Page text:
The Silent Patient
I don’t ordinarily re-read mysteries and psychological thrillers because once you reach the finish, you know the twist. But enough time had passed since I last read The Silent Patient and I was pleasantly surprised that I had forgotten most of the ending! I can honestly say that I enyoned it as much the second time around and I picked up on nuances I hadn’t noticed the first time. That’s because I thought the plot was so good and couldn’t wait to find out what happened. The Silent Patient has many unexpected twists, a few red herrings and an excellent tie-in to a classic Greek play.
Here’s my review from 2020:
Alicia Berenson does something strange when she’s charged with her husband’s murder. She stops talking. Not another word. Nothing to the London police, to her lawyer, and still now, years later, nothing to the doctors at the Grove, the psychiatric ward where she lives. Before the murder, they lived the good life. Alicia was a well-known artist and her husband, Gabriel, was a famous photographer. Now she sits silent. The only clue to explain her actions is a self-portrait, painted a few days after the murder.
Theo Faber is a criminal psychotherapist and he’s been obsessed with Alicia’s case from the beginning. So he jumps when a job opens up at the Grove. The doctors have given up on her, but Theo is determined to get Alicia to speak. Despite warnings from his boss, Theo digs so deep into Alicia’s psyche he may not be able to free himself.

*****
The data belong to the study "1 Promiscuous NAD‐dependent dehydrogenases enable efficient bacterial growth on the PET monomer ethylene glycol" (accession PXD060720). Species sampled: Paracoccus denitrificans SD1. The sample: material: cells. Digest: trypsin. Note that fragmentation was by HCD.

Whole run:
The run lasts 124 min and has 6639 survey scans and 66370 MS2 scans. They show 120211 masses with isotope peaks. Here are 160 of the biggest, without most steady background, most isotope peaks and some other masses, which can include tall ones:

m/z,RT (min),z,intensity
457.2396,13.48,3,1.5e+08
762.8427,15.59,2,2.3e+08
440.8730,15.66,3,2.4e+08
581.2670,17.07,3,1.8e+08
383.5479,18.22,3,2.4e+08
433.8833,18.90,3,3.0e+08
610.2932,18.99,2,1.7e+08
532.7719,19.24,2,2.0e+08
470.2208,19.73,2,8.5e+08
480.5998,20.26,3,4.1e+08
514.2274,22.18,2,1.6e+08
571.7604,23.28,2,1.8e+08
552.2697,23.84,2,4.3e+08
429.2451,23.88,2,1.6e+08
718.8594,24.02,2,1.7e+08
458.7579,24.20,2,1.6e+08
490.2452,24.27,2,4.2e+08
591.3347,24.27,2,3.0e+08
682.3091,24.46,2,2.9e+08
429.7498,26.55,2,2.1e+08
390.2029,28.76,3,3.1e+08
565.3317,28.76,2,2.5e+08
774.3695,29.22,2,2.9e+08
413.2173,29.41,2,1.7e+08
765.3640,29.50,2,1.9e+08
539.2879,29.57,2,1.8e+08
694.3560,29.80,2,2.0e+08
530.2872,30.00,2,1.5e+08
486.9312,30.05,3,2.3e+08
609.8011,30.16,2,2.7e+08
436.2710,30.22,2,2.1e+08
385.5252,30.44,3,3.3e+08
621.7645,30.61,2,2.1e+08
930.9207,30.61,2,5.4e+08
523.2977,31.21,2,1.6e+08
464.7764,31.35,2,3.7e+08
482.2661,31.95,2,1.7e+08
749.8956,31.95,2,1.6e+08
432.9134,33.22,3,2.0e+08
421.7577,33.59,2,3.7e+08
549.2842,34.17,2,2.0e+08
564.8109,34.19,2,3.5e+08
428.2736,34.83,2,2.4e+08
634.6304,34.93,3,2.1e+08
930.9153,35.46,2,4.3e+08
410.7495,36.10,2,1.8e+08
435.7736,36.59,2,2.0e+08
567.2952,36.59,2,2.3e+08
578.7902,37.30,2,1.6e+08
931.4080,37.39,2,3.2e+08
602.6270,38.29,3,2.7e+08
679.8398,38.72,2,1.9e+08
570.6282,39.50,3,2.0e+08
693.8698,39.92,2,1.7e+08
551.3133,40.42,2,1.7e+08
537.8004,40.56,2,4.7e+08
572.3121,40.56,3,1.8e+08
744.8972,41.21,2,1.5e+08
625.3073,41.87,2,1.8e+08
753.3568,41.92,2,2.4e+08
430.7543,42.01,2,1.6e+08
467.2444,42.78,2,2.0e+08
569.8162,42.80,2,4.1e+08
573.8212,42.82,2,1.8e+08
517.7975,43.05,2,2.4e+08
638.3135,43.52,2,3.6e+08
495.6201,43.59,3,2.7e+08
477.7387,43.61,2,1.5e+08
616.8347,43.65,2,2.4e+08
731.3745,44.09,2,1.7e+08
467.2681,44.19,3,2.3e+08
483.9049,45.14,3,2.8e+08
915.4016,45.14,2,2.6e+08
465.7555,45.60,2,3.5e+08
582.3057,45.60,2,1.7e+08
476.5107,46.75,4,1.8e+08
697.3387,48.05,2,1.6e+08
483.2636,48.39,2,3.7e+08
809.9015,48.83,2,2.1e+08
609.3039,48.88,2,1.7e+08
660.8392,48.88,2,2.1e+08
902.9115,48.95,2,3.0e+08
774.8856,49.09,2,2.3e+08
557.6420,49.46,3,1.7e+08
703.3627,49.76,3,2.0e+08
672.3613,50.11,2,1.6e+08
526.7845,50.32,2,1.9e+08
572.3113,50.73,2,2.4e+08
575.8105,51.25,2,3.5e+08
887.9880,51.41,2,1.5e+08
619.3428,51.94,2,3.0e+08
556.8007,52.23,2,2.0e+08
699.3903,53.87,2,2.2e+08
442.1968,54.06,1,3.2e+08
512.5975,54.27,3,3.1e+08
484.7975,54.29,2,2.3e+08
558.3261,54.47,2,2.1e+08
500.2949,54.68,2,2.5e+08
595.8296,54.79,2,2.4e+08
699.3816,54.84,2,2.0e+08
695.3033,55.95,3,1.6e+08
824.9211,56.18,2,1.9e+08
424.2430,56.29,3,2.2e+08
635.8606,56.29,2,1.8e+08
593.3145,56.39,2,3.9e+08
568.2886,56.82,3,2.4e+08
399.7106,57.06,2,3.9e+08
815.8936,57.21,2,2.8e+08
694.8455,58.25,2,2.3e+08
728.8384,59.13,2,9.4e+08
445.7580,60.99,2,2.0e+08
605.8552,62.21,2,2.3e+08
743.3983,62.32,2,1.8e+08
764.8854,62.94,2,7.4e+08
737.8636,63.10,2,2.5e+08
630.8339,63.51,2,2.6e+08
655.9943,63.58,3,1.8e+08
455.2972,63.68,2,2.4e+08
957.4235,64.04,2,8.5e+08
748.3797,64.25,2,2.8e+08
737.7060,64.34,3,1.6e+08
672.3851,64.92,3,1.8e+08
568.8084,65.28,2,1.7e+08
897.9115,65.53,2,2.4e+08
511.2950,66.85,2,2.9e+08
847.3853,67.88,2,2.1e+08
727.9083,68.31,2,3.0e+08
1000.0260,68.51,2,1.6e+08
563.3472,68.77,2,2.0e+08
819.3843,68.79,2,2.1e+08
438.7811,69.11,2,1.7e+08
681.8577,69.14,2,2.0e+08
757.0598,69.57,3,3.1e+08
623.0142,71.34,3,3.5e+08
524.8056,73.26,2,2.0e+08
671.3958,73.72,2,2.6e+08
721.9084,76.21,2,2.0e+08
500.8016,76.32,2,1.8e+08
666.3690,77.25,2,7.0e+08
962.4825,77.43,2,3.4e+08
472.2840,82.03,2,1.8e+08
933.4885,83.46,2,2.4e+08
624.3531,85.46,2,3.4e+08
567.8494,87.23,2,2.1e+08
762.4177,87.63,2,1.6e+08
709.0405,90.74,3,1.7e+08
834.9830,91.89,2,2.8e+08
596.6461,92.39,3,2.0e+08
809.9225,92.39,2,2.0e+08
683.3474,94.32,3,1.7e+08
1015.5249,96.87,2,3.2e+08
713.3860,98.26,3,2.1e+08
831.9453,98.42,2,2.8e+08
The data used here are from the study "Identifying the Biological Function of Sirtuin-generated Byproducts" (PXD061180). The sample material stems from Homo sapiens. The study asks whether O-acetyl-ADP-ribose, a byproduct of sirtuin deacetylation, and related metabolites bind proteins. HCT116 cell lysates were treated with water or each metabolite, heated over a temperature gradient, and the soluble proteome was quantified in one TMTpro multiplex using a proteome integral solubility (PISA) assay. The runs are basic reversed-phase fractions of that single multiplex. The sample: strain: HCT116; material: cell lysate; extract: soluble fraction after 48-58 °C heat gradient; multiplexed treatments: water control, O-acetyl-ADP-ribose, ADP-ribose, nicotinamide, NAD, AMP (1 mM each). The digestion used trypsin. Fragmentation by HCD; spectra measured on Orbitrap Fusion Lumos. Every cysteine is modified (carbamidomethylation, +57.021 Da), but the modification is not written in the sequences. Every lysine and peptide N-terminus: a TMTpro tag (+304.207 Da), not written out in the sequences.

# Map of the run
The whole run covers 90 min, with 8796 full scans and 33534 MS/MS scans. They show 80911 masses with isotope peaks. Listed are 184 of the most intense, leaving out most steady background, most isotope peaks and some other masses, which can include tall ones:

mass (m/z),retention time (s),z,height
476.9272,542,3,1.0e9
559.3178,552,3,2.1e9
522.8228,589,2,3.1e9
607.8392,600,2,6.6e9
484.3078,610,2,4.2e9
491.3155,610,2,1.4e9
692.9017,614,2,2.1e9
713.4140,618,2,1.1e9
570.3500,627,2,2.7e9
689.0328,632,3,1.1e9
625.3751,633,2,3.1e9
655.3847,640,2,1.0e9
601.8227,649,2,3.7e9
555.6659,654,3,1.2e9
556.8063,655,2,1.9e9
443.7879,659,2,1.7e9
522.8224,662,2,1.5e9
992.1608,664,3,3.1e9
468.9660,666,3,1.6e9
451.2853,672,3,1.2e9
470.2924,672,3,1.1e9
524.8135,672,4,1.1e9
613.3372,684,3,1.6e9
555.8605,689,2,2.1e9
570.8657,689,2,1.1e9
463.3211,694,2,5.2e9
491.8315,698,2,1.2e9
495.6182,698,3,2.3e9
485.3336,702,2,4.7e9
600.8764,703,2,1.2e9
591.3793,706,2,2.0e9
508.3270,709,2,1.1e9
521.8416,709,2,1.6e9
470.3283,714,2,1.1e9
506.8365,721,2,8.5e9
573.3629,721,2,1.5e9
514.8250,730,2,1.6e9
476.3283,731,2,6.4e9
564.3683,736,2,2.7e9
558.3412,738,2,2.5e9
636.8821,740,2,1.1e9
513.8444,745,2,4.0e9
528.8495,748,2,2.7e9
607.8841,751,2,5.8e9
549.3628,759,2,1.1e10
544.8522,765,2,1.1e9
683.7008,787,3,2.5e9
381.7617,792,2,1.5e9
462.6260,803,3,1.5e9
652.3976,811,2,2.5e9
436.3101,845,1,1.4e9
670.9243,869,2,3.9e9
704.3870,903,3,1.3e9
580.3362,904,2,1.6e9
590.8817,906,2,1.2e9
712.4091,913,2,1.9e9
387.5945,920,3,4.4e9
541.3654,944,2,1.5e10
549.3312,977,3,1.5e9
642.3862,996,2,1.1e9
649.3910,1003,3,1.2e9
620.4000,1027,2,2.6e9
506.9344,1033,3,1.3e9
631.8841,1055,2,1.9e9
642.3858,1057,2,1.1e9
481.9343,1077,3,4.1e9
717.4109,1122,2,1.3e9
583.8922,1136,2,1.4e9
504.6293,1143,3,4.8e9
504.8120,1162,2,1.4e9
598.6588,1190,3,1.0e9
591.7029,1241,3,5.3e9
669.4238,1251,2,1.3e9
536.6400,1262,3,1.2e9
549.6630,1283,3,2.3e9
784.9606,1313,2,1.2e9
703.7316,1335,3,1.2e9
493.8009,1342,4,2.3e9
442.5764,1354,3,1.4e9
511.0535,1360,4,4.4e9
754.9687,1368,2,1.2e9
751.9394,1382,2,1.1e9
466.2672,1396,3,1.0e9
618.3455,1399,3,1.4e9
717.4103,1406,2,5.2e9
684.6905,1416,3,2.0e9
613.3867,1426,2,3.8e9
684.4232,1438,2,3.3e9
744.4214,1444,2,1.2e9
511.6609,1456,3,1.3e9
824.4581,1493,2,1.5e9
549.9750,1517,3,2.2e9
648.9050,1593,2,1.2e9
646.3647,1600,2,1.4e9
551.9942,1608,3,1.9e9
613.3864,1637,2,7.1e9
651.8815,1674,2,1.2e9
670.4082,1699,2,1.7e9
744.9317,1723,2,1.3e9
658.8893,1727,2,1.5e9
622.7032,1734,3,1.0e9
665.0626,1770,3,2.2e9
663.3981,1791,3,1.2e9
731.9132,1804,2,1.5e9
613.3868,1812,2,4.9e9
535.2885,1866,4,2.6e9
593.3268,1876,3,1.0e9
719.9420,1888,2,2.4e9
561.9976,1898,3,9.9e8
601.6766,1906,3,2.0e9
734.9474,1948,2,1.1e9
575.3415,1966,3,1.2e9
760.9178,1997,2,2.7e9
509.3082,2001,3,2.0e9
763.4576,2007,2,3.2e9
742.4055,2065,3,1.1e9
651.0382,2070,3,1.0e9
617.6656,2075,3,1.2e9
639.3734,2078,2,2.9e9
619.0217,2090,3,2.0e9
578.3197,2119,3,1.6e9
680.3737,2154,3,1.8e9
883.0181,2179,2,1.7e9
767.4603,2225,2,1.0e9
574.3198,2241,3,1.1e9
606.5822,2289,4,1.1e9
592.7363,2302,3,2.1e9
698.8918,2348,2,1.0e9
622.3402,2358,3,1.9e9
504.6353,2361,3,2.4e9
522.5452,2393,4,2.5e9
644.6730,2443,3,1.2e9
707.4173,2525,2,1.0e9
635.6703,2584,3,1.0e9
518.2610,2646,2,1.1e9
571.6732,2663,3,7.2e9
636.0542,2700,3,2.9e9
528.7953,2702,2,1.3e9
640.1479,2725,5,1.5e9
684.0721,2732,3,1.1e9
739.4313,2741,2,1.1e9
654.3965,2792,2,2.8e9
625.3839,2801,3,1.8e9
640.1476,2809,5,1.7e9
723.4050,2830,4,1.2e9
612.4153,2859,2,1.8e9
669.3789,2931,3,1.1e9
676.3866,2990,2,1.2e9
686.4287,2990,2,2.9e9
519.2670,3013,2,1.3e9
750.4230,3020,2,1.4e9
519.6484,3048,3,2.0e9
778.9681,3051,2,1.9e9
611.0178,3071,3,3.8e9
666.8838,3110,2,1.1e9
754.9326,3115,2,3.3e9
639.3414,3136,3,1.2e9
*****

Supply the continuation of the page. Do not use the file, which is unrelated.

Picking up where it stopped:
What a great set-up for a suspenseful psychological thriller! I tore through this fast-paced story because I was both engrossed in the plot and anxious to see what Michaelides’ characters would do. The story is told from both Theo’s and Alicia’s perspectives, with Theo as the narrator and through Alicia’s journal entries. Readers will need to do some work, however, because they won’t get the full story from either, not until the finish where a final and unexpected twist explains it all.
Although plot driven, The Silent Patient is also a look at different psychologies and how vulnerable children are to their circumstances, especially in relationships to their parents and other family. Both Theo and Alicia suffered miserable childhoods and were subjected to pain and rejection. Through his story, the author asks important questions about nature versus nurture. Would his characters be different people if they’d had better childhoods?
Michaelides also cleverly ties The Silent Patient to the Greek play, Alcestis and the tragic choices that are made between Alcestis and her husband. I enjoyed this parallel very much and how it explains Alicia’s behavior.
The Silent Patient is the author’s debut novel and the type of book you want to start and finish in the same day. I recommend it to readers who like the fast pace of a thriller with the bonus of interesting characters and ideas. According to a 2019 article in The Hollywood Reporter, Megan Ellison’s Annapurna Pictures and Brad Pitt’s Plan B plan to adapt the book into a film, but there is no new word on a release.
Meantime, if you’re looking for a fast and engrossing read this one fits the bill!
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